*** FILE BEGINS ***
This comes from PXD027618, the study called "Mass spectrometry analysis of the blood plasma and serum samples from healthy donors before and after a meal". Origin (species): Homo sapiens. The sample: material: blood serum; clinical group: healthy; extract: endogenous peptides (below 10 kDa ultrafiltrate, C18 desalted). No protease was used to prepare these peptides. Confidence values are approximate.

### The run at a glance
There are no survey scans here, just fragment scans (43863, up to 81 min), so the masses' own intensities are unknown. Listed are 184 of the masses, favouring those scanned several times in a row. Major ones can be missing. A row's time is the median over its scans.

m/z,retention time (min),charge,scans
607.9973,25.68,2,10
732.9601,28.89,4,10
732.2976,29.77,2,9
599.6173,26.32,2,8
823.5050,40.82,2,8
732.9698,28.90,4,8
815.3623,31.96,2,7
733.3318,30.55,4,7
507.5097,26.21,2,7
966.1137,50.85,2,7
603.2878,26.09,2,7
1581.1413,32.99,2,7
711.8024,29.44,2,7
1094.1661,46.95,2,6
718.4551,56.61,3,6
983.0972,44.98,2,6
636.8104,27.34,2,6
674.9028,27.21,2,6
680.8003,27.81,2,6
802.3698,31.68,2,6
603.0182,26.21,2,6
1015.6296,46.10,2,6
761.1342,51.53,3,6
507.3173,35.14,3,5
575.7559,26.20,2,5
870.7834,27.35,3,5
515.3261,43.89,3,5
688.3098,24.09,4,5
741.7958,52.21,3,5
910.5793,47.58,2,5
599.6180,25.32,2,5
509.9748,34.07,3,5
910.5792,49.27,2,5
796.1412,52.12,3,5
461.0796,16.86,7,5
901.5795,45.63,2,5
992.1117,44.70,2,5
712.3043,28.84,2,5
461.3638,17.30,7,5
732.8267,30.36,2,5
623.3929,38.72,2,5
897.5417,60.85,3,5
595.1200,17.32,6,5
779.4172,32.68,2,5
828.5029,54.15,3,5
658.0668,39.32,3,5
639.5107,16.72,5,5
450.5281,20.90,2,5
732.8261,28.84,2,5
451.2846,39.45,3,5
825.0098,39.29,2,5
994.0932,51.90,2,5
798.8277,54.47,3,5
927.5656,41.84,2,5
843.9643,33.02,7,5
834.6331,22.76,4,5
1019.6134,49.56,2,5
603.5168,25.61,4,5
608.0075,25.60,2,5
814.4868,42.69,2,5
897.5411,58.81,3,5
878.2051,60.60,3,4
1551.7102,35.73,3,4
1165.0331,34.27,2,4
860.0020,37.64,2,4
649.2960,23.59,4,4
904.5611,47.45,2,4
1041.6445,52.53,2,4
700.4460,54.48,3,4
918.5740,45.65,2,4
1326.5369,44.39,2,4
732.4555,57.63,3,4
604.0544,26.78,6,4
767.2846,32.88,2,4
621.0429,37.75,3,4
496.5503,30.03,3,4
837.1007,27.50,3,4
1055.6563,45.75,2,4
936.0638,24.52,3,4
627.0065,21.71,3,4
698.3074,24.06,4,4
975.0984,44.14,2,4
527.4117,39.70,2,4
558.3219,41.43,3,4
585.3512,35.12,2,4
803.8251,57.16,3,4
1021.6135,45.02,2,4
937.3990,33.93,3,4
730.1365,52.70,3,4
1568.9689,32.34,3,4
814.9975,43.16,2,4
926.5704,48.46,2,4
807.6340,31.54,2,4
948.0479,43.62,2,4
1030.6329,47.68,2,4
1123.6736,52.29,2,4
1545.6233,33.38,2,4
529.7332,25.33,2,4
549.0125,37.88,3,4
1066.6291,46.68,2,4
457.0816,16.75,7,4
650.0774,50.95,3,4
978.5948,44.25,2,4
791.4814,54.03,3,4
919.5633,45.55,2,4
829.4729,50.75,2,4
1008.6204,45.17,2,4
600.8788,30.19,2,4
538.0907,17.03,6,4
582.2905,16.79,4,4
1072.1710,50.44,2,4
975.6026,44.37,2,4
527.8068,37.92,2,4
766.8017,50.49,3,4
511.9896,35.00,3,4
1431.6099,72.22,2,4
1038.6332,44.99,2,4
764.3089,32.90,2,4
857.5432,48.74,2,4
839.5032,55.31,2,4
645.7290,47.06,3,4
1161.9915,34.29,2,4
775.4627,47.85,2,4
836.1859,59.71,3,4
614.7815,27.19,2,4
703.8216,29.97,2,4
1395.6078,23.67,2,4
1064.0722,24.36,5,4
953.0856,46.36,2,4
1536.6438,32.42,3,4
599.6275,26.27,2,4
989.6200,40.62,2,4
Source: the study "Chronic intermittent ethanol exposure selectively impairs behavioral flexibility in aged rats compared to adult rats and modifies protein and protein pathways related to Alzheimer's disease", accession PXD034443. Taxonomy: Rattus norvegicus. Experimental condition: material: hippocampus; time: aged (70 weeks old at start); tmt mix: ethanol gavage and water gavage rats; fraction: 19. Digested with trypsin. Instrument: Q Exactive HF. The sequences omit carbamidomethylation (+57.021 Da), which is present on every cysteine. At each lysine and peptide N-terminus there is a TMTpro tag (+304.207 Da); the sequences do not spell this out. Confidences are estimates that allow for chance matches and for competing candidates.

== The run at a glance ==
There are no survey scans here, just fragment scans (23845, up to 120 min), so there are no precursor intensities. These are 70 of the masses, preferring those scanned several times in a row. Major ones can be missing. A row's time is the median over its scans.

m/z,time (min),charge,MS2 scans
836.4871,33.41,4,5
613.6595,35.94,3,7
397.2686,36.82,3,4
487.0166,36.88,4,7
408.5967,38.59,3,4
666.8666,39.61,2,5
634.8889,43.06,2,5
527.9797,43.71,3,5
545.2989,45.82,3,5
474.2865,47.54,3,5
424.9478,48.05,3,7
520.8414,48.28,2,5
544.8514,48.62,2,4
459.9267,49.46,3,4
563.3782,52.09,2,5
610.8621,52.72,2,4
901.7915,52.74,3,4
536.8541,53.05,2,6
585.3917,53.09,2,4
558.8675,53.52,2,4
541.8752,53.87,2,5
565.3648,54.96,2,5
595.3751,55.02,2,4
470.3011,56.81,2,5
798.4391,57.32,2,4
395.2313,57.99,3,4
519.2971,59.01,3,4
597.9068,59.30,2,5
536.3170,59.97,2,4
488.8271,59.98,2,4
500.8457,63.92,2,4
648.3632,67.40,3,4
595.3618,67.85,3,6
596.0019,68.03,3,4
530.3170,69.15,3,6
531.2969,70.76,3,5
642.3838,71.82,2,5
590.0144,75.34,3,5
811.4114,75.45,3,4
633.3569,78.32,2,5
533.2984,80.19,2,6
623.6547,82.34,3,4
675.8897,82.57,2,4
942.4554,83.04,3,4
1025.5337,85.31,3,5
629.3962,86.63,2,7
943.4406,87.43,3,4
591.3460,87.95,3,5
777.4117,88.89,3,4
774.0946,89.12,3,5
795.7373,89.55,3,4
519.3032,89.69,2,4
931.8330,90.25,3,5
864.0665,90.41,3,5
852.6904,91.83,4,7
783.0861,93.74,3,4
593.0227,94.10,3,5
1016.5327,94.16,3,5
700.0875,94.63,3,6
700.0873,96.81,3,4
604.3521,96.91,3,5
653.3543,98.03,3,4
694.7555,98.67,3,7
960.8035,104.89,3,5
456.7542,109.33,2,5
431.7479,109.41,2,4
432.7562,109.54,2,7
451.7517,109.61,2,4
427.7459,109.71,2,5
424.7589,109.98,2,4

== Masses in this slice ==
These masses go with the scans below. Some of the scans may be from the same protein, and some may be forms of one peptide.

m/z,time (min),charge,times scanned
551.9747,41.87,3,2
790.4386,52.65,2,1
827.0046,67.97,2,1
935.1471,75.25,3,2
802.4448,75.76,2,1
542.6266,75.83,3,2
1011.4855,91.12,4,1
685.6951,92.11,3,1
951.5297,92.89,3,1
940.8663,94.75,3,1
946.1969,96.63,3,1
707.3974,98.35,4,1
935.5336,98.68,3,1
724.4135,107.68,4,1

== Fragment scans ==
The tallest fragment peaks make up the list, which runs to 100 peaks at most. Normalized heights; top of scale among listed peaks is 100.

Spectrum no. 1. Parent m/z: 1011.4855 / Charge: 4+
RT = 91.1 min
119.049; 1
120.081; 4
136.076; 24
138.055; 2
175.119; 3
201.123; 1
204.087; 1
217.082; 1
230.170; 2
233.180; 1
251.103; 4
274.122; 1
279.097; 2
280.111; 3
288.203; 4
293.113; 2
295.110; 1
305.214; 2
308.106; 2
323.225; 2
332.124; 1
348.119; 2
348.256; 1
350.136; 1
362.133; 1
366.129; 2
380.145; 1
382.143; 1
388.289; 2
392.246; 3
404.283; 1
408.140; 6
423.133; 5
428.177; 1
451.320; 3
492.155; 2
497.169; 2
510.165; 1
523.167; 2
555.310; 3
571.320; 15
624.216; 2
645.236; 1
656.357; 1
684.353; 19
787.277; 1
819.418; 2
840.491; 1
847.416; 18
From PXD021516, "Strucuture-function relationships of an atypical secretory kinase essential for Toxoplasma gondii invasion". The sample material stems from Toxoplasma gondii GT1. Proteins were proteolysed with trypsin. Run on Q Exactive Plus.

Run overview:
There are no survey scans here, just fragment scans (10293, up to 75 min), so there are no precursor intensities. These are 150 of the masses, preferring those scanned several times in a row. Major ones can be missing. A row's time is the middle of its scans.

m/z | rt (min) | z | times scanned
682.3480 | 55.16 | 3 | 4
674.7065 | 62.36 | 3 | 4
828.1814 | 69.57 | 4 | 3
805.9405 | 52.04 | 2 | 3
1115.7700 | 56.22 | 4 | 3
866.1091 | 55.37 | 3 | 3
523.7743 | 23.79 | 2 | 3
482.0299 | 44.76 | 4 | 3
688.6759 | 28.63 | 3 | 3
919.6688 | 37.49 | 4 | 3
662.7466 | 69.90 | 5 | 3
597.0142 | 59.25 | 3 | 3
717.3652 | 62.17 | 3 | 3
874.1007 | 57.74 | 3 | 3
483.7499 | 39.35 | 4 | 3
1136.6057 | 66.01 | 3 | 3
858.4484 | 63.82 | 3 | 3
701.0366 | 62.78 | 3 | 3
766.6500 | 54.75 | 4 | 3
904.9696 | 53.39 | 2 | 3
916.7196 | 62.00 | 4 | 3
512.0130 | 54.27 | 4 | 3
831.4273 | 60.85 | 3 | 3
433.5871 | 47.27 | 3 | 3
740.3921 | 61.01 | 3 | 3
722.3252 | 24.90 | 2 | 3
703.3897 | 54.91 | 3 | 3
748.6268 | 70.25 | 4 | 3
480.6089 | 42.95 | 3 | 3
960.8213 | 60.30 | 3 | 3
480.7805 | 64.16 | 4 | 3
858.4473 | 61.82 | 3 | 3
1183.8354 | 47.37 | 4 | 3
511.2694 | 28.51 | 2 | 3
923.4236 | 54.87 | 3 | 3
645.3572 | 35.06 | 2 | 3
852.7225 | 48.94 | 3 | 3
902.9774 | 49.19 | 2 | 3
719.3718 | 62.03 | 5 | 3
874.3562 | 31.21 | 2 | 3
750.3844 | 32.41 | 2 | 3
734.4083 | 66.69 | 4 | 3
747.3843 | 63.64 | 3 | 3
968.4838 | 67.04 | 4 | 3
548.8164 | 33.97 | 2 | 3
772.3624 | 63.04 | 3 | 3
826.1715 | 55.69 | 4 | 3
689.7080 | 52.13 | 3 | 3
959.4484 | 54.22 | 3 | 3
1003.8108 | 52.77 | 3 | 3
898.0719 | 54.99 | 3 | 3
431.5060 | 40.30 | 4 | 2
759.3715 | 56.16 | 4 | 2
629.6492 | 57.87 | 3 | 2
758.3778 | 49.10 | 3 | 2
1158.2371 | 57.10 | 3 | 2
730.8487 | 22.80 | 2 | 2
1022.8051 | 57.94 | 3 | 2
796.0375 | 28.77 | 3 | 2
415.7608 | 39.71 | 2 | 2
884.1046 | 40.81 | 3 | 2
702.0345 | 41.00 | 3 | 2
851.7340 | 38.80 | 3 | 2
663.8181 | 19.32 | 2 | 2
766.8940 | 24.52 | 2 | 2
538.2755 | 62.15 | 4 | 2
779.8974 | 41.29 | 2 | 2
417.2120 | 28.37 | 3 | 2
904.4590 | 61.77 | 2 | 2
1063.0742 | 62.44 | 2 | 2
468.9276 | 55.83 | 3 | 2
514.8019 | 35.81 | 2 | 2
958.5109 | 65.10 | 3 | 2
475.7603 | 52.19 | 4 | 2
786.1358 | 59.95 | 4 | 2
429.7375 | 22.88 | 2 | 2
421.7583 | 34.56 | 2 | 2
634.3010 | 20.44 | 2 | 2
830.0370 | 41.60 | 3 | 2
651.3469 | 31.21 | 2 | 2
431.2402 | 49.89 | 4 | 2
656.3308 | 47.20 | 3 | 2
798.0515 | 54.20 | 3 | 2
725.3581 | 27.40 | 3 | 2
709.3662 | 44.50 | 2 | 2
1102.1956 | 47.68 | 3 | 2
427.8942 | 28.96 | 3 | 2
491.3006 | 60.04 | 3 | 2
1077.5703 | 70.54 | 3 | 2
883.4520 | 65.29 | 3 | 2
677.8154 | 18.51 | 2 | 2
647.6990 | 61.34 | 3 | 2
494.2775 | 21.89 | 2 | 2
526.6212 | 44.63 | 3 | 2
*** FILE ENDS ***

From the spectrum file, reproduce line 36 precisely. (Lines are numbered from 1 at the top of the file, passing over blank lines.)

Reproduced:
509.9748,34.07,3,5